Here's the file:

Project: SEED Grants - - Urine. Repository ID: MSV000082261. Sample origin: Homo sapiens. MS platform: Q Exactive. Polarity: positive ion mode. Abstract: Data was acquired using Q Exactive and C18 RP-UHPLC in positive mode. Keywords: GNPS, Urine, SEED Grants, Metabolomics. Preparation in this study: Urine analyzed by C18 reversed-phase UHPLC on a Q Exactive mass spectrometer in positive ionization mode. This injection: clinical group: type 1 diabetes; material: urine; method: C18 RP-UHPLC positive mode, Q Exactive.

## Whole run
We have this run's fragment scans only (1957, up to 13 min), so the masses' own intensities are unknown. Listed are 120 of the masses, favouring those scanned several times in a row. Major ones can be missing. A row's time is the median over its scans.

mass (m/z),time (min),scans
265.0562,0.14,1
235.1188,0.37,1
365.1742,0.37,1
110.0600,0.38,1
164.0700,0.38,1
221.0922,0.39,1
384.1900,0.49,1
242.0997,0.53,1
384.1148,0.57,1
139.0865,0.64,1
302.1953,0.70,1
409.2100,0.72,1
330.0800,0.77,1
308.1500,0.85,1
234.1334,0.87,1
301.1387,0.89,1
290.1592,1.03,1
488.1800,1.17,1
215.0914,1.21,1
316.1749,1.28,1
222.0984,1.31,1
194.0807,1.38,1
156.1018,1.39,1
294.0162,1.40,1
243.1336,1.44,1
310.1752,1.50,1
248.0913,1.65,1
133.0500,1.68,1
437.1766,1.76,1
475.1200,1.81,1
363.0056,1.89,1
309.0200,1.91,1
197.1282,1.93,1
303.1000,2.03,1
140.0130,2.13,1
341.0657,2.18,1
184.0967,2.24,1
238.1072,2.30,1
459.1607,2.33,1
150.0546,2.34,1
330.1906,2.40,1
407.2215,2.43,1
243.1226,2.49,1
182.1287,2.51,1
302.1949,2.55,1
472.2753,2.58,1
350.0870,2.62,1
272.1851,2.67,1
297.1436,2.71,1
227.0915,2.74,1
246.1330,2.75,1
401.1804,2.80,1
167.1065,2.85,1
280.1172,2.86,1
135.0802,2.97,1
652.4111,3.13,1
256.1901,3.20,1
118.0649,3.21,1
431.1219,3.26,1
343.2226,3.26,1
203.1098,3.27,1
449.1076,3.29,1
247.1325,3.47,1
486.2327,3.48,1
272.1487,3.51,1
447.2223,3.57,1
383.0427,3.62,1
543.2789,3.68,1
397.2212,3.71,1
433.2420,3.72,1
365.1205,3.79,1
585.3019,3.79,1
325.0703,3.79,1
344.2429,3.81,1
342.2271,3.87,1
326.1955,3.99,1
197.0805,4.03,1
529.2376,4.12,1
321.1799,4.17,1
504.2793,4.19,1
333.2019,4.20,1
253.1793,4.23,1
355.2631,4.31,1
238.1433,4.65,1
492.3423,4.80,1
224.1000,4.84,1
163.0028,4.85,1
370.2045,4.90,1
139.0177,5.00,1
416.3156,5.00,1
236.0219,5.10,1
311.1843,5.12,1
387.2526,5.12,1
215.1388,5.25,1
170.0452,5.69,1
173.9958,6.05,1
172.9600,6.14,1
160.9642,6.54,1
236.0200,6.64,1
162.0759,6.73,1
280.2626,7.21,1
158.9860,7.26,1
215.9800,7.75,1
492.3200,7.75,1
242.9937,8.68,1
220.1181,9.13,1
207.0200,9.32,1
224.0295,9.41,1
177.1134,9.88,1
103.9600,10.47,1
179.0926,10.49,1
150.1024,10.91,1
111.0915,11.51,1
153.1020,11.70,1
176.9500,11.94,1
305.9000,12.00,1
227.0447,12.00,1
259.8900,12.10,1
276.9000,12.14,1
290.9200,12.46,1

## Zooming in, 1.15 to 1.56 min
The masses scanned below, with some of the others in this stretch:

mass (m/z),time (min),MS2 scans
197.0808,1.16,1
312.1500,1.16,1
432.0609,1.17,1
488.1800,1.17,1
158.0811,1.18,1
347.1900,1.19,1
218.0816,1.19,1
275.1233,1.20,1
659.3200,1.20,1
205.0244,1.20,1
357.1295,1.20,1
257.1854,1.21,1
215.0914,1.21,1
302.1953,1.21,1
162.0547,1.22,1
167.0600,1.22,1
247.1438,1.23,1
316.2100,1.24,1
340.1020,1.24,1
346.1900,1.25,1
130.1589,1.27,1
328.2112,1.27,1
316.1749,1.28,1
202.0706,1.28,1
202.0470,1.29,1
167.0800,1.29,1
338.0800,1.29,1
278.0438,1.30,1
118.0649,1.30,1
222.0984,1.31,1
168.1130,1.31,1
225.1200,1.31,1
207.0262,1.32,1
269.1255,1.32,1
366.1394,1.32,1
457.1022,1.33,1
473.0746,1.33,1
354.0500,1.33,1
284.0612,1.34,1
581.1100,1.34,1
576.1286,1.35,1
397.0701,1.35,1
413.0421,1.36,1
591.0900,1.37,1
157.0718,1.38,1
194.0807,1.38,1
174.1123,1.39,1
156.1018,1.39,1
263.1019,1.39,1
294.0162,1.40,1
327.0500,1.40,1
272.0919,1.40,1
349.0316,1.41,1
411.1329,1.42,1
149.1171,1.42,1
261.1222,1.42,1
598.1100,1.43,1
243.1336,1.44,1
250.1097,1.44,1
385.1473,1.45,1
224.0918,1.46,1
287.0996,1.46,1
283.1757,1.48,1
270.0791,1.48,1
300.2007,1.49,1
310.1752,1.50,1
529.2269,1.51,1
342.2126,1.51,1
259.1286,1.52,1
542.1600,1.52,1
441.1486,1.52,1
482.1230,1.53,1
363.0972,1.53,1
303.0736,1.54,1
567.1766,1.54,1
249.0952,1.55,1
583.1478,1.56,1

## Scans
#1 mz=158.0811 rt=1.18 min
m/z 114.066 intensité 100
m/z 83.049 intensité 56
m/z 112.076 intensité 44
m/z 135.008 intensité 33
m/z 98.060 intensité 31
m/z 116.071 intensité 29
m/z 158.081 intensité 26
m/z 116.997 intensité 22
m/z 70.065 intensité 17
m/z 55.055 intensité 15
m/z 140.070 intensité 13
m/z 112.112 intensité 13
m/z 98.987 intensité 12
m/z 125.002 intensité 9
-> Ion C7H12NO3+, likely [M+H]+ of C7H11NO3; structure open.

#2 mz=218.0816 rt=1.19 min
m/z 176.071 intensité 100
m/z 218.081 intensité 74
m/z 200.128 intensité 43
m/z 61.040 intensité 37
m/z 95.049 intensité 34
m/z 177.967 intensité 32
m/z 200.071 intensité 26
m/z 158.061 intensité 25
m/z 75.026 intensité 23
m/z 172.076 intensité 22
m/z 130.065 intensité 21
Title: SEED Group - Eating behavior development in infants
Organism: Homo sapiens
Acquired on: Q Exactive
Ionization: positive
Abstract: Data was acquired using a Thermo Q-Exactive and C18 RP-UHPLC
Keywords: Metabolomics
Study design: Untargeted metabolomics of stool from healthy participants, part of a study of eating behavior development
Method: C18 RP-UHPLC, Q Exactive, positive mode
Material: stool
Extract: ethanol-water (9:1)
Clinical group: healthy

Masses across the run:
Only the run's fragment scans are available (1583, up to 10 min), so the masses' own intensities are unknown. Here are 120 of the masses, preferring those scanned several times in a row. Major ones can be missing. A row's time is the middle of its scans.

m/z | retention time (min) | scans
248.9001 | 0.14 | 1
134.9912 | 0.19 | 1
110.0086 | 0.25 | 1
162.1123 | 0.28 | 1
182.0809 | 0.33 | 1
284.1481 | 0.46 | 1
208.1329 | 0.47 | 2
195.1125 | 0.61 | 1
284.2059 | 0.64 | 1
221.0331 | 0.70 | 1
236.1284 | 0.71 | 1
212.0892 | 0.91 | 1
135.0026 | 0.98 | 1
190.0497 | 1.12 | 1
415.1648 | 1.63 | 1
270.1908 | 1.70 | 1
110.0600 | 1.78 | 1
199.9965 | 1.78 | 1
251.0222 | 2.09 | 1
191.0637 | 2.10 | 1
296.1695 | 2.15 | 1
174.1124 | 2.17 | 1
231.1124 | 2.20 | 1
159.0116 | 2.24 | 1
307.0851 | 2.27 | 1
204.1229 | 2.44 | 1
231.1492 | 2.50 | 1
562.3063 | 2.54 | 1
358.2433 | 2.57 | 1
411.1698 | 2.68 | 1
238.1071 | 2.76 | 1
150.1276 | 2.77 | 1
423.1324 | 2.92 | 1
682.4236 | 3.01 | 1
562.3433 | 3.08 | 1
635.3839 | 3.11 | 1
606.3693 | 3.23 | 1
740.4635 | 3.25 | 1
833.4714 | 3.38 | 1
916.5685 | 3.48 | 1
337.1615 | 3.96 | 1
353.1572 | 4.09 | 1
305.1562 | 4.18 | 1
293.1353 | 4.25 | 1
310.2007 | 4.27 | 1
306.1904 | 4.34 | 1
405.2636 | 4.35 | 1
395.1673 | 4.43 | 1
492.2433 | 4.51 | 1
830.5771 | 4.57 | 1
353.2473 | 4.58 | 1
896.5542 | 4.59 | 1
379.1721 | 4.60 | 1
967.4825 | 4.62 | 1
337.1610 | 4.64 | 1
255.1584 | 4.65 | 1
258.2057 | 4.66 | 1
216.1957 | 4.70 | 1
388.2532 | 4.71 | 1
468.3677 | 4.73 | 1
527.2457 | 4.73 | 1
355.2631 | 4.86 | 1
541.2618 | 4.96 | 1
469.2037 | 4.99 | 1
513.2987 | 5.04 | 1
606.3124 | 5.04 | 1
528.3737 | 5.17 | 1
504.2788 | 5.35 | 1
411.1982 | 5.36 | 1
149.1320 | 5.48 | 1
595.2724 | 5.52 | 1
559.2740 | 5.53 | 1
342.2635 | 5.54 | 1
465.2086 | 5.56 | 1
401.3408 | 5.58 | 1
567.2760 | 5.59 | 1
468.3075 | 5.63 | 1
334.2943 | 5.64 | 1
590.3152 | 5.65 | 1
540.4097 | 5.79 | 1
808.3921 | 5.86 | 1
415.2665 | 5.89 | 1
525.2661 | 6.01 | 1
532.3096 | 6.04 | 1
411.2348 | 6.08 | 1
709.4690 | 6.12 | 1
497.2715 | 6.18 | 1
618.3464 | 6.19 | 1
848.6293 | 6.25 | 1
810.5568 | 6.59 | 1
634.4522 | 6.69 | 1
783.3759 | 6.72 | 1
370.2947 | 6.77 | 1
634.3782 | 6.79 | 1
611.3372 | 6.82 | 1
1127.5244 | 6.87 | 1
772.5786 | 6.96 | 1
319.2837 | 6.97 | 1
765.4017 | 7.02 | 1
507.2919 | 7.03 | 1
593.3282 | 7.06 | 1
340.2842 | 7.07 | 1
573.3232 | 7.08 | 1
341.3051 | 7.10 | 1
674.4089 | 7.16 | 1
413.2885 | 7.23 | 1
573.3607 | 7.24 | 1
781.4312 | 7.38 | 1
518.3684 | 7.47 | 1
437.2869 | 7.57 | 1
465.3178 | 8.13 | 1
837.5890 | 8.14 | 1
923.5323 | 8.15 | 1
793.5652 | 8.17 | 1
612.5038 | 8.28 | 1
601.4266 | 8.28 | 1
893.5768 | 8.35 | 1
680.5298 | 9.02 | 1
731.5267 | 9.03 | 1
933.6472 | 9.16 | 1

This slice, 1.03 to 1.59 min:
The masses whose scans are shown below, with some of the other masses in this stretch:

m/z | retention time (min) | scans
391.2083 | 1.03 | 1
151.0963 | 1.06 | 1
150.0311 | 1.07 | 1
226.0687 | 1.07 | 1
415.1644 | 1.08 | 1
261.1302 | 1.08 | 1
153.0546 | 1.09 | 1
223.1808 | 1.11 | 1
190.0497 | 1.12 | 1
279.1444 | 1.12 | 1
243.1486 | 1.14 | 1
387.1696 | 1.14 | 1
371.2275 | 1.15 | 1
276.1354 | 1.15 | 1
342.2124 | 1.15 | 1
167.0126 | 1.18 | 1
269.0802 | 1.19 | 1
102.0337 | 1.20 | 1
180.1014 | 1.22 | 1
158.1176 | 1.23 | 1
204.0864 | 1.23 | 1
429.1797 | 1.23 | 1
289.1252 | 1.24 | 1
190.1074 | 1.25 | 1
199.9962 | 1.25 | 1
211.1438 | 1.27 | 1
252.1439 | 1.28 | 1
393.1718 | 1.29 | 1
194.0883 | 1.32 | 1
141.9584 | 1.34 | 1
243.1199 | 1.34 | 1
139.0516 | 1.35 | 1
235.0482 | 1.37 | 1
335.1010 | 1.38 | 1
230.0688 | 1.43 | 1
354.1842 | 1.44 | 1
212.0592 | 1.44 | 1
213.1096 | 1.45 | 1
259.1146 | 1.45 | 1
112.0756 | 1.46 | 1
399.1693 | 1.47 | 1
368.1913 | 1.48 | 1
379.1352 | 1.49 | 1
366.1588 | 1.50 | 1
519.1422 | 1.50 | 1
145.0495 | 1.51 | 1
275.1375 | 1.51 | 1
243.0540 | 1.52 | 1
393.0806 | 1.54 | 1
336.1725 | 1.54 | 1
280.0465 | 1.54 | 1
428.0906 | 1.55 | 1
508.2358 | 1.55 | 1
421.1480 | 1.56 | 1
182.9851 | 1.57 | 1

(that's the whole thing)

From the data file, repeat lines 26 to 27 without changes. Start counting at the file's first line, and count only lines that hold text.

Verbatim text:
194.0807,1.38,1
156.1018,1.39,1